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Discover (or Re-Discover) Cycling this Spring

As we age, it’s not always easy to embrace the well-known saying, “It’s just like riding a bike.” Especially when it comes to … riding a bike. It’s possible that one, two or even three decades have passed since you balanced on those two wheels. 

But there is no reason to be intimidated. Cycling is actually considered one of the more accessible physical activities. 

“Cycling is really for everyone. Children can learn to ride a balance bike as soon as they can walk, and adults can ride their entire life,” says Karen Mead of Cardinal Bicycle in Roanoke. 

For those who are interested in the world of cycling and want to know how to get started, Mead helps us break down the basics. 

Road vs. trail
First and foremost, you need to decide which type of cycling you want to pursue. Ask yourself a few questions: 

  • Do you want to ride on trails or on a flat surface/road? 
  • What’s available where you live? 
  • Which option makes you feel more comfortable? 

Once you answer these questions, you can start doing your research on a bike. 

Pick a bike … but not just any bike
Newbies should understand that any bike is able to ride on the road — but a road-specific bike is going to be faster and more tailored to that environment. 

The main visual difference is the tires. Mountain bike tires are wider, larger and have more pronounced tread to navigate uneven trail terrain. Road bike tires are more narrow, allowing beginner cyclists to maintain an average speed between 10 and 14 miles per hour. 

While we all want to save a few pennies, Mead highly recommends buying a bike from a reputable bike shop, so you end up with a piece of equipment that’s the best fit for you. 

“Your local bike shop also uses professional bike mechanics to assemble and maintain your bike. Big box stores do not have this level of service, and these bikes usually need a visit to your local shop to get them working properly, and in some cases to make them safe to ride,” says Mead.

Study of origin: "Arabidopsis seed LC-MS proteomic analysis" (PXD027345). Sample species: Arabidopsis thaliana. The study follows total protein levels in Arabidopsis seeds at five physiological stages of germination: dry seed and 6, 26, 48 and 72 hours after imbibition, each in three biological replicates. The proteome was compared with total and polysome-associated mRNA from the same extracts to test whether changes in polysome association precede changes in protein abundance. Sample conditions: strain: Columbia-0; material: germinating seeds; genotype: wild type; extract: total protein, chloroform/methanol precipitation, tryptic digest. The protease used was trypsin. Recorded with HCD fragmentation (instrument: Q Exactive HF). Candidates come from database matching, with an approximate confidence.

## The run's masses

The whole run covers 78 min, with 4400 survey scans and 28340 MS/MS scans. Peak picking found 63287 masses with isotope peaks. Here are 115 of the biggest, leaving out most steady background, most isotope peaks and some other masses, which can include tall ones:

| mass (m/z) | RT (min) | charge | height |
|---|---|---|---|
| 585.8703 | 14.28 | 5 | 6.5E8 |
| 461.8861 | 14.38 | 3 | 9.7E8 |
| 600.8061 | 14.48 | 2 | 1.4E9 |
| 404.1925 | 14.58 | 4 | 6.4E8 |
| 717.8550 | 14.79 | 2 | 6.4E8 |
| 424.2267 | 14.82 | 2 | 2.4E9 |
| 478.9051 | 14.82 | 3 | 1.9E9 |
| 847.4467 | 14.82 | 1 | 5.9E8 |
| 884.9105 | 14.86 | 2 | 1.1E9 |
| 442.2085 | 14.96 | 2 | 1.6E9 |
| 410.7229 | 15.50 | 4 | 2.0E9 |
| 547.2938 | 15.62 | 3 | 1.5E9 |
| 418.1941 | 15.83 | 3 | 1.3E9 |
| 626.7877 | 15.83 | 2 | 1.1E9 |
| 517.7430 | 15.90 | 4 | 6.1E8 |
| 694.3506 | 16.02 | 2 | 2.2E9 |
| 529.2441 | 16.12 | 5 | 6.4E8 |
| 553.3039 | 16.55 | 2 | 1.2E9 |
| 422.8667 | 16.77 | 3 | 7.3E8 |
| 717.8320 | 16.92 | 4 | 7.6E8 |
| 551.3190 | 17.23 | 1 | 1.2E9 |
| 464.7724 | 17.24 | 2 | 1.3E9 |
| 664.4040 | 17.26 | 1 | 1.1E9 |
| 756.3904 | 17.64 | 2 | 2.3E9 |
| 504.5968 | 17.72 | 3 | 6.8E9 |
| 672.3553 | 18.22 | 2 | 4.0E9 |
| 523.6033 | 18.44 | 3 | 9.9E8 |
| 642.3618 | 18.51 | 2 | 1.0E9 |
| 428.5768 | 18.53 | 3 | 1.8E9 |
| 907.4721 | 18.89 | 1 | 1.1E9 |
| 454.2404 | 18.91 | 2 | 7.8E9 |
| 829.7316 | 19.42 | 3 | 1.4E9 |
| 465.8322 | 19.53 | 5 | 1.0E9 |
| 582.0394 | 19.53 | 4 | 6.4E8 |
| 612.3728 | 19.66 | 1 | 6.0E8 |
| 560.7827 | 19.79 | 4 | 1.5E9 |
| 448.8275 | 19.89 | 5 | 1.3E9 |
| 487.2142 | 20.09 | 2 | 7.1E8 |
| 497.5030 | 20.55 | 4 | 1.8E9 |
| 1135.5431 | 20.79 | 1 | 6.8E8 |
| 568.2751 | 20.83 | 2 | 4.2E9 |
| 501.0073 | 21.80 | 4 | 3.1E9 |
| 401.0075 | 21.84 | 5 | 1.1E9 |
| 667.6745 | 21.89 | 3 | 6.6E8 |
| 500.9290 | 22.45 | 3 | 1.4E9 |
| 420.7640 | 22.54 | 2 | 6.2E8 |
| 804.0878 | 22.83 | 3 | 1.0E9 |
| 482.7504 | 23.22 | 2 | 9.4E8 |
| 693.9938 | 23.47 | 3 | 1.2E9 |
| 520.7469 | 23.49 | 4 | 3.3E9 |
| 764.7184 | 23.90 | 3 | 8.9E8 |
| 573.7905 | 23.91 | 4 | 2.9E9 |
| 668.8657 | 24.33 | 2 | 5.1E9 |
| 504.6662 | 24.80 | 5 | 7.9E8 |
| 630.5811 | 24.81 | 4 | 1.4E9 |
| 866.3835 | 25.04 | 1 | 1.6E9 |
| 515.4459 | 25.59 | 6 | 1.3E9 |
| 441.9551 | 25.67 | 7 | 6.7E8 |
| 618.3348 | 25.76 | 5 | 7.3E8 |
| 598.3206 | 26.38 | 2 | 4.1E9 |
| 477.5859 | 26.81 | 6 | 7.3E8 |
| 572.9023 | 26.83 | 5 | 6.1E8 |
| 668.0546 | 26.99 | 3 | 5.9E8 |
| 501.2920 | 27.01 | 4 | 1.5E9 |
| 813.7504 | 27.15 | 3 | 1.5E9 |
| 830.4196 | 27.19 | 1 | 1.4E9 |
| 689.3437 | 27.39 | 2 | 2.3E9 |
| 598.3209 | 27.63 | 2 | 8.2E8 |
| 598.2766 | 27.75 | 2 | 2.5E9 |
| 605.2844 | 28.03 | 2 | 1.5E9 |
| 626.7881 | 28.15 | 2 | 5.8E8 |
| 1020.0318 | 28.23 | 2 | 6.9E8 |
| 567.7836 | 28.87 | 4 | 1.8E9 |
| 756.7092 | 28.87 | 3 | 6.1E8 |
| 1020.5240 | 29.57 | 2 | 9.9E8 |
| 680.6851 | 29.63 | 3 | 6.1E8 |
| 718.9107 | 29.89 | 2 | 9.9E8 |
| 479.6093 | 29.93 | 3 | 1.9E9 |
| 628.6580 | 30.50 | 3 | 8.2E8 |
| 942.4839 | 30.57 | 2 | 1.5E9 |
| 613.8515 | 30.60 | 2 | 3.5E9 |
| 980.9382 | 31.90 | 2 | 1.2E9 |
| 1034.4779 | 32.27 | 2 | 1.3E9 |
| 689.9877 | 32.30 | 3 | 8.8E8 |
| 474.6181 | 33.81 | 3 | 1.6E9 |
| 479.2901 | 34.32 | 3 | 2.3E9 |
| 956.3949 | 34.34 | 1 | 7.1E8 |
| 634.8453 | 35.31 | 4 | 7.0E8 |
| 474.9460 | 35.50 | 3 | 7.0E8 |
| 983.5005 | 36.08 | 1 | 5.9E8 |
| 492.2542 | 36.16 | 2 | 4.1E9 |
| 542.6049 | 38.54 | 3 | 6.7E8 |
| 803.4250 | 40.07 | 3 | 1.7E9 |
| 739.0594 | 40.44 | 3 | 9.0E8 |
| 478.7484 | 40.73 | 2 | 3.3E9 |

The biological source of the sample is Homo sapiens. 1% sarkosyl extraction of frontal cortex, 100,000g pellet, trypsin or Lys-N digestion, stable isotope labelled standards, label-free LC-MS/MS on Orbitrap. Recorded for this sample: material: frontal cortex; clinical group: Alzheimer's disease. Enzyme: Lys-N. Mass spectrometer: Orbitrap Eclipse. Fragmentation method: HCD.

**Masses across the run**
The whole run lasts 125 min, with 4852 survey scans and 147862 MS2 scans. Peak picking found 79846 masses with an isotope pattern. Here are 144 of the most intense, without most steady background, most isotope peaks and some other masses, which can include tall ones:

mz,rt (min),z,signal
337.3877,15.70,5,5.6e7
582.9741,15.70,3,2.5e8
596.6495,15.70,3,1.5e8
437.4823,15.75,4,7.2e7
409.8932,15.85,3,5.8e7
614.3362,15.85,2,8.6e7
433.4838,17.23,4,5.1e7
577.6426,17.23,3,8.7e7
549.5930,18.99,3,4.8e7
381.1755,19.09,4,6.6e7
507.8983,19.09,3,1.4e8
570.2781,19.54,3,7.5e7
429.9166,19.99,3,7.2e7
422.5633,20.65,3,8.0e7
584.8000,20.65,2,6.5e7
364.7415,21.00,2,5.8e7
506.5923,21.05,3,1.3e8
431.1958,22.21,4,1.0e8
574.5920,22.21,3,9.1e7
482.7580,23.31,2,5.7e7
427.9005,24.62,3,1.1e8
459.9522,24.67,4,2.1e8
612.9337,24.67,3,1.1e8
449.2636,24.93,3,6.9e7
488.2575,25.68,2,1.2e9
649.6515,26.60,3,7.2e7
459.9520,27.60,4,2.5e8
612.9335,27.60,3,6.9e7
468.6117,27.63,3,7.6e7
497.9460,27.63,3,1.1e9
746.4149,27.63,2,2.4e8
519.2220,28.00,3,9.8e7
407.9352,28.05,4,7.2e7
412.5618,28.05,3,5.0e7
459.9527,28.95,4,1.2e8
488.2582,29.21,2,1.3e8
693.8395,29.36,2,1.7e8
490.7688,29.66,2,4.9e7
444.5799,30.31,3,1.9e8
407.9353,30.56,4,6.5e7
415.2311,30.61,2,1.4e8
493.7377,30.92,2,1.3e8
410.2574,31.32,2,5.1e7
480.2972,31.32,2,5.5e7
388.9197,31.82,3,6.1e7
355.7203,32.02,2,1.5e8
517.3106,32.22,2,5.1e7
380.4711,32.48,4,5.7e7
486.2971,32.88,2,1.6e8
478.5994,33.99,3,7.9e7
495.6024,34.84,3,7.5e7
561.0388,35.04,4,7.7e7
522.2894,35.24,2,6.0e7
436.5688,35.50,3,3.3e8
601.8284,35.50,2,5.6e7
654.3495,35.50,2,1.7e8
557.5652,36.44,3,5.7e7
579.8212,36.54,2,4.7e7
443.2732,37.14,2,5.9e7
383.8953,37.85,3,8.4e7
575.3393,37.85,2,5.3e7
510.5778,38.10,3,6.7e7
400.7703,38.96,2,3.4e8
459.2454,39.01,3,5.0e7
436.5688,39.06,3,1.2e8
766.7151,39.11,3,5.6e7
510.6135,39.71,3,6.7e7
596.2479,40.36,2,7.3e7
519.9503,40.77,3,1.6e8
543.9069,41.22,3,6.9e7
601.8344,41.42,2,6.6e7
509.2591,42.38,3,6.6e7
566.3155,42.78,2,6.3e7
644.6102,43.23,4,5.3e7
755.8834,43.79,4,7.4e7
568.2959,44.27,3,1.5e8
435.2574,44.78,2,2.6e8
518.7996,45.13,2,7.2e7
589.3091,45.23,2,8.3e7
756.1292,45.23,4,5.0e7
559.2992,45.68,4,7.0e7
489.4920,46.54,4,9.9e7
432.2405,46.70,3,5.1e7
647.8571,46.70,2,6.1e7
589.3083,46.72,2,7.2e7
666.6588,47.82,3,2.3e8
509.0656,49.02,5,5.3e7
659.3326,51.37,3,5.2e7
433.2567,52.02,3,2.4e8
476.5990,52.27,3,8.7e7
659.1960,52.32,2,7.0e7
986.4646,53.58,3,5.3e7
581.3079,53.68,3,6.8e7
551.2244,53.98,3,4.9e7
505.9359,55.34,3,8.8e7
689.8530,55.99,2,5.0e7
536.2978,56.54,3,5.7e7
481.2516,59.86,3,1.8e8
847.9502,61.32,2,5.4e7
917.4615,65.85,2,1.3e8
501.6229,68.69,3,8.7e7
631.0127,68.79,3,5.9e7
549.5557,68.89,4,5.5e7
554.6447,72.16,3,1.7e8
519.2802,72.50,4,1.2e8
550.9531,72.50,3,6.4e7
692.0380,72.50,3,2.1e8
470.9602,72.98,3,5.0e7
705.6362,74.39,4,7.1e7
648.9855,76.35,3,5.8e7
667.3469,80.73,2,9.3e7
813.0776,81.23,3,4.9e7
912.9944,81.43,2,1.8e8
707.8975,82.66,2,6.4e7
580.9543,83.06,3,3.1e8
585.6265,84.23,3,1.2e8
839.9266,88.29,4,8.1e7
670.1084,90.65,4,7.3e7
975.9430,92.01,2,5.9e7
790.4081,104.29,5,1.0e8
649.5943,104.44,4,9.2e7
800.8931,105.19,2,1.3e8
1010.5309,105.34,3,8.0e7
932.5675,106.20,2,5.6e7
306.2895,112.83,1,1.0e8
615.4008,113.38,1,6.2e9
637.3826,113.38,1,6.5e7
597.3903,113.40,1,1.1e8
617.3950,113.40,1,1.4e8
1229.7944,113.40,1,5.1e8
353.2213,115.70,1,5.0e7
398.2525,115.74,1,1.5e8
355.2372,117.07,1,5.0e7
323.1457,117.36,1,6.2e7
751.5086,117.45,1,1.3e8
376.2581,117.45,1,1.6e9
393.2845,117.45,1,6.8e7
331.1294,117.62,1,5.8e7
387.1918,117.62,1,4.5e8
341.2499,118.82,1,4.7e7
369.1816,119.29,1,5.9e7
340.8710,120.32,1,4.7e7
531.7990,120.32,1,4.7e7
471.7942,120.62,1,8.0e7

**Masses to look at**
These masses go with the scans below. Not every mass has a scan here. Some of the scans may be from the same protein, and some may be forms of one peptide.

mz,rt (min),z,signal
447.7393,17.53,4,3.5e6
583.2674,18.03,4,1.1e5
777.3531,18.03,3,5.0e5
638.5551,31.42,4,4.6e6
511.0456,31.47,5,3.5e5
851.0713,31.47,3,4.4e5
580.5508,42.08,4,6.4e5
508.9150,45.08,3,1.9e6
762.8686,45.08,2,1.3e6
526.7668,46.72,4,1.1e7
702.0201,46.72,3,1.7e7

If you go to a local bike shop, you can find a bike that’s the right frame size for your stature. Then, staff will adjust the seat height and other settings for you to make sure you are comfortable. 

Mead says used bikes can be an option; they sell both at Cardinal Bicycle. 

“A used bike will have already experienced some wear and tear,” Mead explains. “The used bikes we sell have been fully serviced, tuned up and are ready to ride. If you are buying a used bike from an individual, ask about the bike’s recent service history, or ask your bike shop to look at the bike before you buy it.” 

Get in gear
The one essential piece of gear Mead says any cyclist needs is a helmet. 

Virginia does not have a state-level bicycle helmet law but allows localities to set requirements by local ordinance. In the Roanoke Valley region, helmets are required in Roanoke, Salem, Blacksburg, Radford and Christiansburg. 

“You should also have a way to carry water and a few basic repair tools to include a spare tube, an inflation tool and a multi tool,” she says, adding that even if you don’t know how to change a flat tire, it’s good to have this on hand when someone stops to help you. 

For clothing, she says new riders should wear whatever they are comfortable in. 

“As you ride more, the first piece of clothing that can really improve your comfort is a high-quality pair of bike shorts. Cycling-specific shoes can also dramatically improve comfort — even for short rides. Cycling shoes are much stiffer and provide better support when your feet are on the pedals,” she says. 

Other gear suggestions are gloves, protective eyewear and padded shorts to help provide some cushion. 

Rolling out
Beginner cyclists will want to tread lightly (no pun intended) and start out on an easy path or trail. 

For road cyclists, Mead says a lot of new riders enjoy the Roanoke River Greenway. 

“It’s flat and away from cars,” she says. “Cyclists on the Greenway should maintain a safe speed (not too fast), alert other riders when passing, and give enough space when passing other users. If you need to stop during your ride, pull off to the side so you do not block other trail users.” 

The most popular places to mountain bike in the area include Mill Mountain and Carvins Cove. 

Here are a few of Mead’s rules/best practices to keep in mind when mountain biking: 

  • Riders going downhill should yield to uphill riders. 
  • Cyclists should also yield to all other trail users, such as pedestrians and horses. 
  • Pedestrians will often yield to a cyclist. “When they do, be sure to slow down and thank them,” she says. 

Whichever cycling path you take, Mead says if you stick with it, cycling can become a lifelong passion. 

“Everyone will get something slightly different out of their cycling experience. Many riders value the community, sense of accomplishment, and ability to explore new places,” she says. “It can change your life.” 

The Roanoke area offers numerous cycling clubs. Learn more at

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